Child Pedestrian Safety Education

Applying Learning and Developmental Theories to Develop Safe Street-Crossing Behaviors

National Highway Traffic Safety Administration (NHTSA)

Motor vehicle crashes are the leading cause of death among young children, and 20% of these fatalities among ages 5-9 represent child pedestrians. Recent discussions in the literature on child pedestrian education have argued the effectiveness of education approaches versus engineering approaches for increasing child pedestrian safety. One of the main arguments against education is that children rarely show increases in safe street-crossing behavior after education interventions. A majority of child pedestrian education in the United States utilizes videos and classroom instruction to teach young children. Often, these programs find an increase in children's knowledge of pedestrian safety but do not show similar gains in increasing children's safety behaviors. One possible explanation for this consistent finding is that psychological theories of learning and more updated child development theories are not often used when developing programs. Interventions based on relevant learning theories and child development might be more effective in increasing safe pedestrian behaviors in young children. This report scientifically reviews the literature on child pedestrian education and discusses possible child pedestrian safety programs that could be more effective in keeping child pedestrians safe.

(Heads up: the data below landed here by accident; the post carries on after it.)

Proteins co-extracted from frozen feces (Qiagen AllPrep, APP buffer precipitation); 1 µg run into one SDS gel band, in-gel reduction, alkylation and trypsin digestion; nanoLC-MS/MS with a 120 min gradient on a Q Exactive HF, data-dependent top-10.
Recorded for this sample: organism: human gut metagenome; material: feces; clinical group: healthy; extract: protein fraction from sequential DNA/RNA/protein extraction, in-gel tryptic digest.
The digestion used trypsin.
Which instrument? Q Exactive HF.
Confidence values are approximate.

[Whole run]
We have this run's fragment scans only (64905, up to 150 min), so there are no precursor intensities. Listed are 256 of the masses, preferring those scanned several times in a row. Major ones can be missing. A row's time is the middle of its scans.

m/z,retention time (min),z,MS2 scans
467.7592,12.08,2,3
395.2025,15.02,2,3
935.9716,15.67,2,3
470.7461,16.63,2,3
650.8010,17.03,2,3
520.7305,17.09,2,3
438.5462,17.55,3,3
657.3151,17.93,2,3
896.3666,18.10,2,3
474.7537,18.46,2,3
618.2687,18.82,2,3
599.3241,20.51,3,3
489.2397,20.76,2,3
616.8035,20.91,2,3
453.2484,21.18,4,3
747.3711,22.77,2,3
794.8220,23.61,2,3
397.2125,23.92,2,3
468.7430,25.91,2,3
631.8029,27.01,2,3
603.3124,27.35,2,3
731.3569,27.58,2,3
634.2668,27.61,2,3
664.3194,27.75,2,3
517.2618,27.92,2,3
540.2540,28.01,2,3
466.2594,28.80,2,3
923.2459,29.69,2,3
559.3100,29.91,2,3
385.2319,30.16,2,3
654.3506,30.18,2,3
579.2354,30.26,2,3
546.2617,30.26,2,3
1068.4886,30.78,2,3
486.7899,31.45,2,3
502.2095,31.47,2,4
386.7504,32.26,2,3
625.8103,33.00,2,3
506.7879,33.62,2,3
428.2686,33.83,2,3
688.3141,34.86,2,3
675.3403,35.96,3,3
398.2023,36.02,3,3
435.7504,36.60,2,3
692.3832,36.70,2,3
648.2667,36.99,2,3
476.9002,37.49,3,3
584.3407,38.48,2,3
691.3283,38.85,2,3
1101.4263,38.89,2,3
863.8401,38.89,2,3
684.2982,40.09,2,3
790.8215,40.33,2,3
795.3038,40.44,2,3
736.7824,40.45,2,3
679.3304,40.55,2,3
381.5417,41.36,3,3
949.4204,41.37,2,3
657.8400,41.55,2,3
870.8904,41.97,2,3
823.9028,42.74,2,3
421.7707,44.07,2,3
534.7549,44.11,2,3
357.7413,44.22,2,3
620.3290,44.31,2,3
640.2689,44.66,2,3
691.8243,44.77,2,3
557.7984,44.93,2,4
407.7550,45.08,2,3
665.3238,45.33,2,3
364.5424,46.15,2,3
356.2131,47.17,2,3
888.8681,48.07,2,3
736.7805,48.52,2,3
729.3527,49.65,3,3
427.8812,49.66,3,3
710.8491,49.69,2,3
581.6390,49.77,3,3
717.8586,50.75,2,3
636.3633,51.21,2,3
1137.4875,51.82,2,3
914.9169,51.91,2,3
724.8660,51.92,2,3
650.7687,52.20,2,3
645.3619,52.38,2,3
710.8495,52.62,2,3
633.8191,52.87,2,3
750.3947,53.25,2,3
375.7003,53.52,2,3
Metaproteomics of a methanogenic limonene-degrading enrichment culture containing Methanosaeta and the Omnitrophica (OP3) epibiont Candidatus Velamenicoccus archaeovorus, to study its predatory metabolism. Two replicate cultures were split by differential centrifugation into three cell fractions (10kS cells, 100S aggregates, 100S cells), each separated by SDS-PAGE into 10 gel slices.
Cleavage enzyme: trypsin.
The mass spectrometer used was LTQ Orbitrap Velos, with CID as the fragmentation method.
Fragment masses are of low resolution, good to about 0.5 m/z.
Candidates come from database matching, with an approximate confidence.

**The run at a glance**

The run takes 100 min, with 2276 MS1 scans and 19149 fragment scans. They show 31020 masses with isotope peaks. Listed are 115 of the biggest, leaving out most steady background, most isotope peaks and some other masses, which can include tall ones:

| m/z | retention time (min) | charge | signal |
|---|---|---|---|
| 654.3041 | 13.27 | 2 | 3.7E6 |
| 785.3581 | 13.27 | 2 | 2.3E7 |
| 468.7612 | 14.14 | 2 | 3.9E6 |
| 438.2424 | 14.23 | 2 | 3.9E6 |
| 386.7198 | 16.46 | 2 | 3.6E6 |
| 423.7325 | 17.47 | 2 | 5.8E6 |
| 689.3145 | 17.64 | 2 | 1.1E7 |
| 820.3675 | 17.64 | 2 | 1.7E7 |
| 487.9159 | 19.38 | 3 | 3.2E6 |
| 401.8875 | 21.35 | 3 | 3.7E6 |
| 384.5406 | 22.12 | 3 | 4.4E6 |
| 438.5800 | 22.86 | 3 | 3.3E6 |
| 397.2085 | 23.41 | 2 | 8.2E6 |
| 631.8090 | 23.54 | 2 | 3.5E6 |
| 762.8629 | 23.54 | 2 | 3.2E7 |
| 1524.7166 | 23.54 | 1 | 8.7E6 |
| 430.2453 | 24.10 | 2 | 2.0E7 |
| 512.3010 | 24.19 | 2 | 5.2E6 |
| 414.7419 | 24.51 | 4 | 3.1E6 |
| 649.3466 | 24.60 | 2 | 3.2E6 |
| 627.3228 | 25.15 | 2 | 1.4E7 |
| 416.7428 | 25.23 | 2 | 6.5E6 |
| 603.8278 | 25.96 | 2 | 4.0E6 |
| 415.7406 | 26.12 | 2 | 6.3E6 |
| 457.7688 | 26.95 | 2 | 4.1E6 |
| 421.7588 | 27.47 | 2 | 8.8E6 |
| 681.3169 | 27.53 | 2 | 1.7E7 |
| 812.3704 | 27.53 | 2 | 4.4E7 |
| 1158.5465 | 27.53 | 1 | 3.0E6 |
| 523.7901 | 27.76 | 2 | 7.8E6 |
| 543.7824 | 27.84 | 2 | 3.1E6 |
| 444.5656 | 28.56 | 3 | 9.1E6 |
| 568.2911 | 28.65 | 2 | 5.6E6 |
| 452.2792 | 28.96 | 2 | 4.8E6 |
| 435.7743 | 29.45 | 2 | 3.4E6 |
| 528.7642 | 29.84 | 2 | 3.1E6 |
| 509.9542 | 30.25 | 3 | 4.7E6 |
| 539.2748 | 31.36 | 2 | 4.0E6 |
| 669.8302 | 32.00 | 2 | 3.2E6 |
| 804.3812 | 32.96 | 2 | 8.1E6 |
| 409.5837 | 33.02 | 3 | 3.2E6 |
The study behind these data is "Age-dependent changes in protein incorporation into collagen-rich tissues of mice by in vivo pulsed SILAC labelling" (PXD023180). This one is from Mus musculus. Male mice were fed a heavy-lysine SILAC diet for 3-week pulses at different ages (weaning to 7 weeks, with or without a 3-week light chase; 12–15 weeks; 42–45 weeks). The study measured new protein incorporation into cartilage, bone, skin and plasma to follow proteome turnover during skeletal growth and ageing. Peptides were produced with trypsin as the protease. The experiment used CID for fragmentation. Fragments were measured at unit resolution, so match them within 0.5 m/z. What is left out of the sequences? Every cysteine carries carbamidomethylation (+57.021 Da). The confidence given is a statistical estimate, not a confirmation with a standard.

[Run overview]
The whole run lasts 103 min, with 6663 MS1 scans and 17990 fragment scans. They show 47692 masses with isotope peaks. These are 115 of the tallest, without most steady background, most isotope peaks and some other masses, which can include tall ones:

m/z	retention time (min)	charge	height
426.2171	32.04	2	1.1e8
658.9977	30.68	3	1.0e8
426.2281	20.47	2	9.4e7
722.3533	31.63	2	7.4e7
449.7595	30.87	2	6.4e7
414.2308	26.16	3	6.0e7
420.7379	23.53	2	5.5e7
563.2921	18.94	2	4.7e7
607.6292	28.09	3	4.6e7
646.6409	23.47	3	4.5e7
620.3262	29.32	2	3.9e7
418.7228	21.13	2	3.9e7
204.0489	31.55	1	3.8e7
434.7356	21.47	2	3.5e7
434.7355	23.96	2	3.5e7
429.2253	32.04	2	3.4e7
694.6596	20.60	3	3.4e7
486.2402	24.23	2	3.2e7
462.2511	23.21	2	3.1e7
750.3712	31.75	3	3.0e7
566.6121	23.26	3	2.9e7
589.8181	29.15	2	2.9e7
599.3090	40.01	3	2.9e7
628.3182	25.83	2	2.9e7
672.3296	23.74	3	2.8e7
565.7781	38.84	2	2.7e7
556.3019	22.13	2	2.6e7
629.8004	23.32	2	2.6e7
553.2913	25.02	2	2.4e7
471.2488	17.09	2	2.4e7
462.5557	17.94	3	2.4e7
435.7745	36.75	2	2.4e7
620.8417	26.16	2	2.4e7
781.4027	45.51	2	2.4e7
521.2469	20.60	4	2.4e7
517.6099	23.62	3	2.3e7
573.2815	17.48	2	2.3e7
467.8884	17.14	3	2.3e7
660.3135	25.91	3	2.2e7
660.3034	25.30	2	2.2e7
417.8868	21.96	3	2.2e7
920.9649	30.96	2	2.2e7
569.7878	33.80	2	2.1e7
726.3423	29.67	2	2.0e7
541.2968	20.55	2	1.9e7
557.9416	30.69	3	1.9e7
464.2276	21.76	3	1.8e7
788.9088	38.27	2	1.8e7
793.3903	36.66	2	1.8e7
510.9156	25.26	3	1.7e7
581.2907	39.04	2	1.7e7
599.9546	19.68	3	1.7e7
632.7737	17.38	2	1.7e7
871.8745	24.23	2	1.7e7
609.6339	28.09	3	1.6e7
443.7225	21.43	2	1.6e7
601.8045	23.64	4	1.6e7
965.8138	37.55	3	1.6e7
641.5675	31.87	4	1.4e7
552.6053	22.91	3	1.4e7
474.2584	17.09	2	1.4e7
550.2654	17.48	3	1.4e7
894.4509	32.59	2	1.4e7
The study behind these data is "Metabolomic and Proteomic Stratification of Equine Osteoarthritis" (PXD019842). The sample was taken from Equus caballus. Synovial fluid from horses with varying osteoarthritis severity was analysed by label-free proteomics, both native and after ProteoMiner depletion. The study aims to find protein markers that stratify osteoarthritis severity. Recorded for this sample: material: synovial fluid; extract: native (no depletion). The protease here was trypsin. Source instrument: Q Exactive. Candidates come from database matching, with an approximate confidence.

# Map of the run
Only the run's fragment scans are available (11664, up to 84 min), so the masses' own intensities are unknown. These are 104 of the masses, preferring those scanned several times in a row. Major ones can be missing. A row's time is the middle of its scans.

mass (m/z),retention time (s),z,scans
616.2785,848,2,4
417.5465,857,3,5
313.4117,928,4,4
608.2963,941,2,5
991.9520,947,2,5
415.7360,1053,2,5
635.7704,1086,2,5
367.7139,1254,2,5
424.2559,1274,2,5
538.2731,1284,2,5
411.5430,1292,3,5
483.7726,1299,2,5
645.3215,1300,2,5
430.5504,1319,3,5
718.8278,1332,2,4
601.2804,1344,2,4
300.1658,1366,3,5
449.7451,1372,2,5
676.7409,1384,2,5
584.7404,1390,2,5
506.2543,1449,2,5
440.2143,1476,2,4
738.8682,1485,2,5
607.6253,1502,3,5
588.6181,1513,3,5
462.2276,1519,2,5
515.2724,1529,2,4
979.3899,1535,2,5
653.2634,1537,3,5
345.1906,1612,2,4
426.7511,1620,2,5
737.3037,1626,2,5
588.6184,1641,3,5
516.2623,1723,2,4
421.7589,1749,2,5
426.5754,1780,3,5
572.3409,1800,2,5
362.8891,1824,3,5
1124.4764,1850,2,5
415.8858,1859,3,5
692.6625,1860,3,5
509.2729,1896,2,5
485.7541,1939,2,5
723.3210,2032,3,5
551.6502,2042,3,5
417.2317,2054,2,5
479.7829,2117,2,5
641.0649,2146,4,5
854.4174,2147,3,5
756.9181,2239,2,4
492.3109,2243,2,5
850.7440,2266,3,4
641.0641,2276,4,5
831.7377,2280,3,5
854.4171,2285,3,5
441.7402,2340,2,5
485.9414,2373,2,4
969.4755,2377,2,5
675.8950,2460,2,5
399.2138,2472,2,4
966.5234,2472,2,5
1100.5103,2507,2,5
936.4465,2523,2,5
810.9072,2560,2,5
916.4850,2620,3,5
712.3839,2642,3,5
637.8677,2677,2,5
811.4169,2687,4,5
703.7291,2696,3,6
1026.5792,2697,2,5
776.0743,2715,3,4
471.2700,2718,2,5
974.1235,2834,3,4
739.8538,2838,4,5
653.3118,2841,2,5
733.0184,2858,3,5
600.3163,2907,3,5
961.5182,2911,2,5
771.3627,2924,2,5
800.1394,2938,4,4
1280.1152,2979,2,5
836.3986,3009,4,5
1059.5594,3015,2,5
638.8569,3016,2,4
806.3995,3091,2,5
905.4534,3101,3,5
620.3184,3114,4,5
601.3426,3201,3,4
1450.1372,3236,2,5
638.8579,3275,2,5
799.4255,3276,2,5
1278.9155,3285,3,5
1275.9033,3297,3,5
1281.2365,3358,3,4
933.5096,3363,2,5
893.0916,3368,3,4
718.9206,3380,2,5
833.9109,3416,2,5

Filed in: Education, Crashes and Safety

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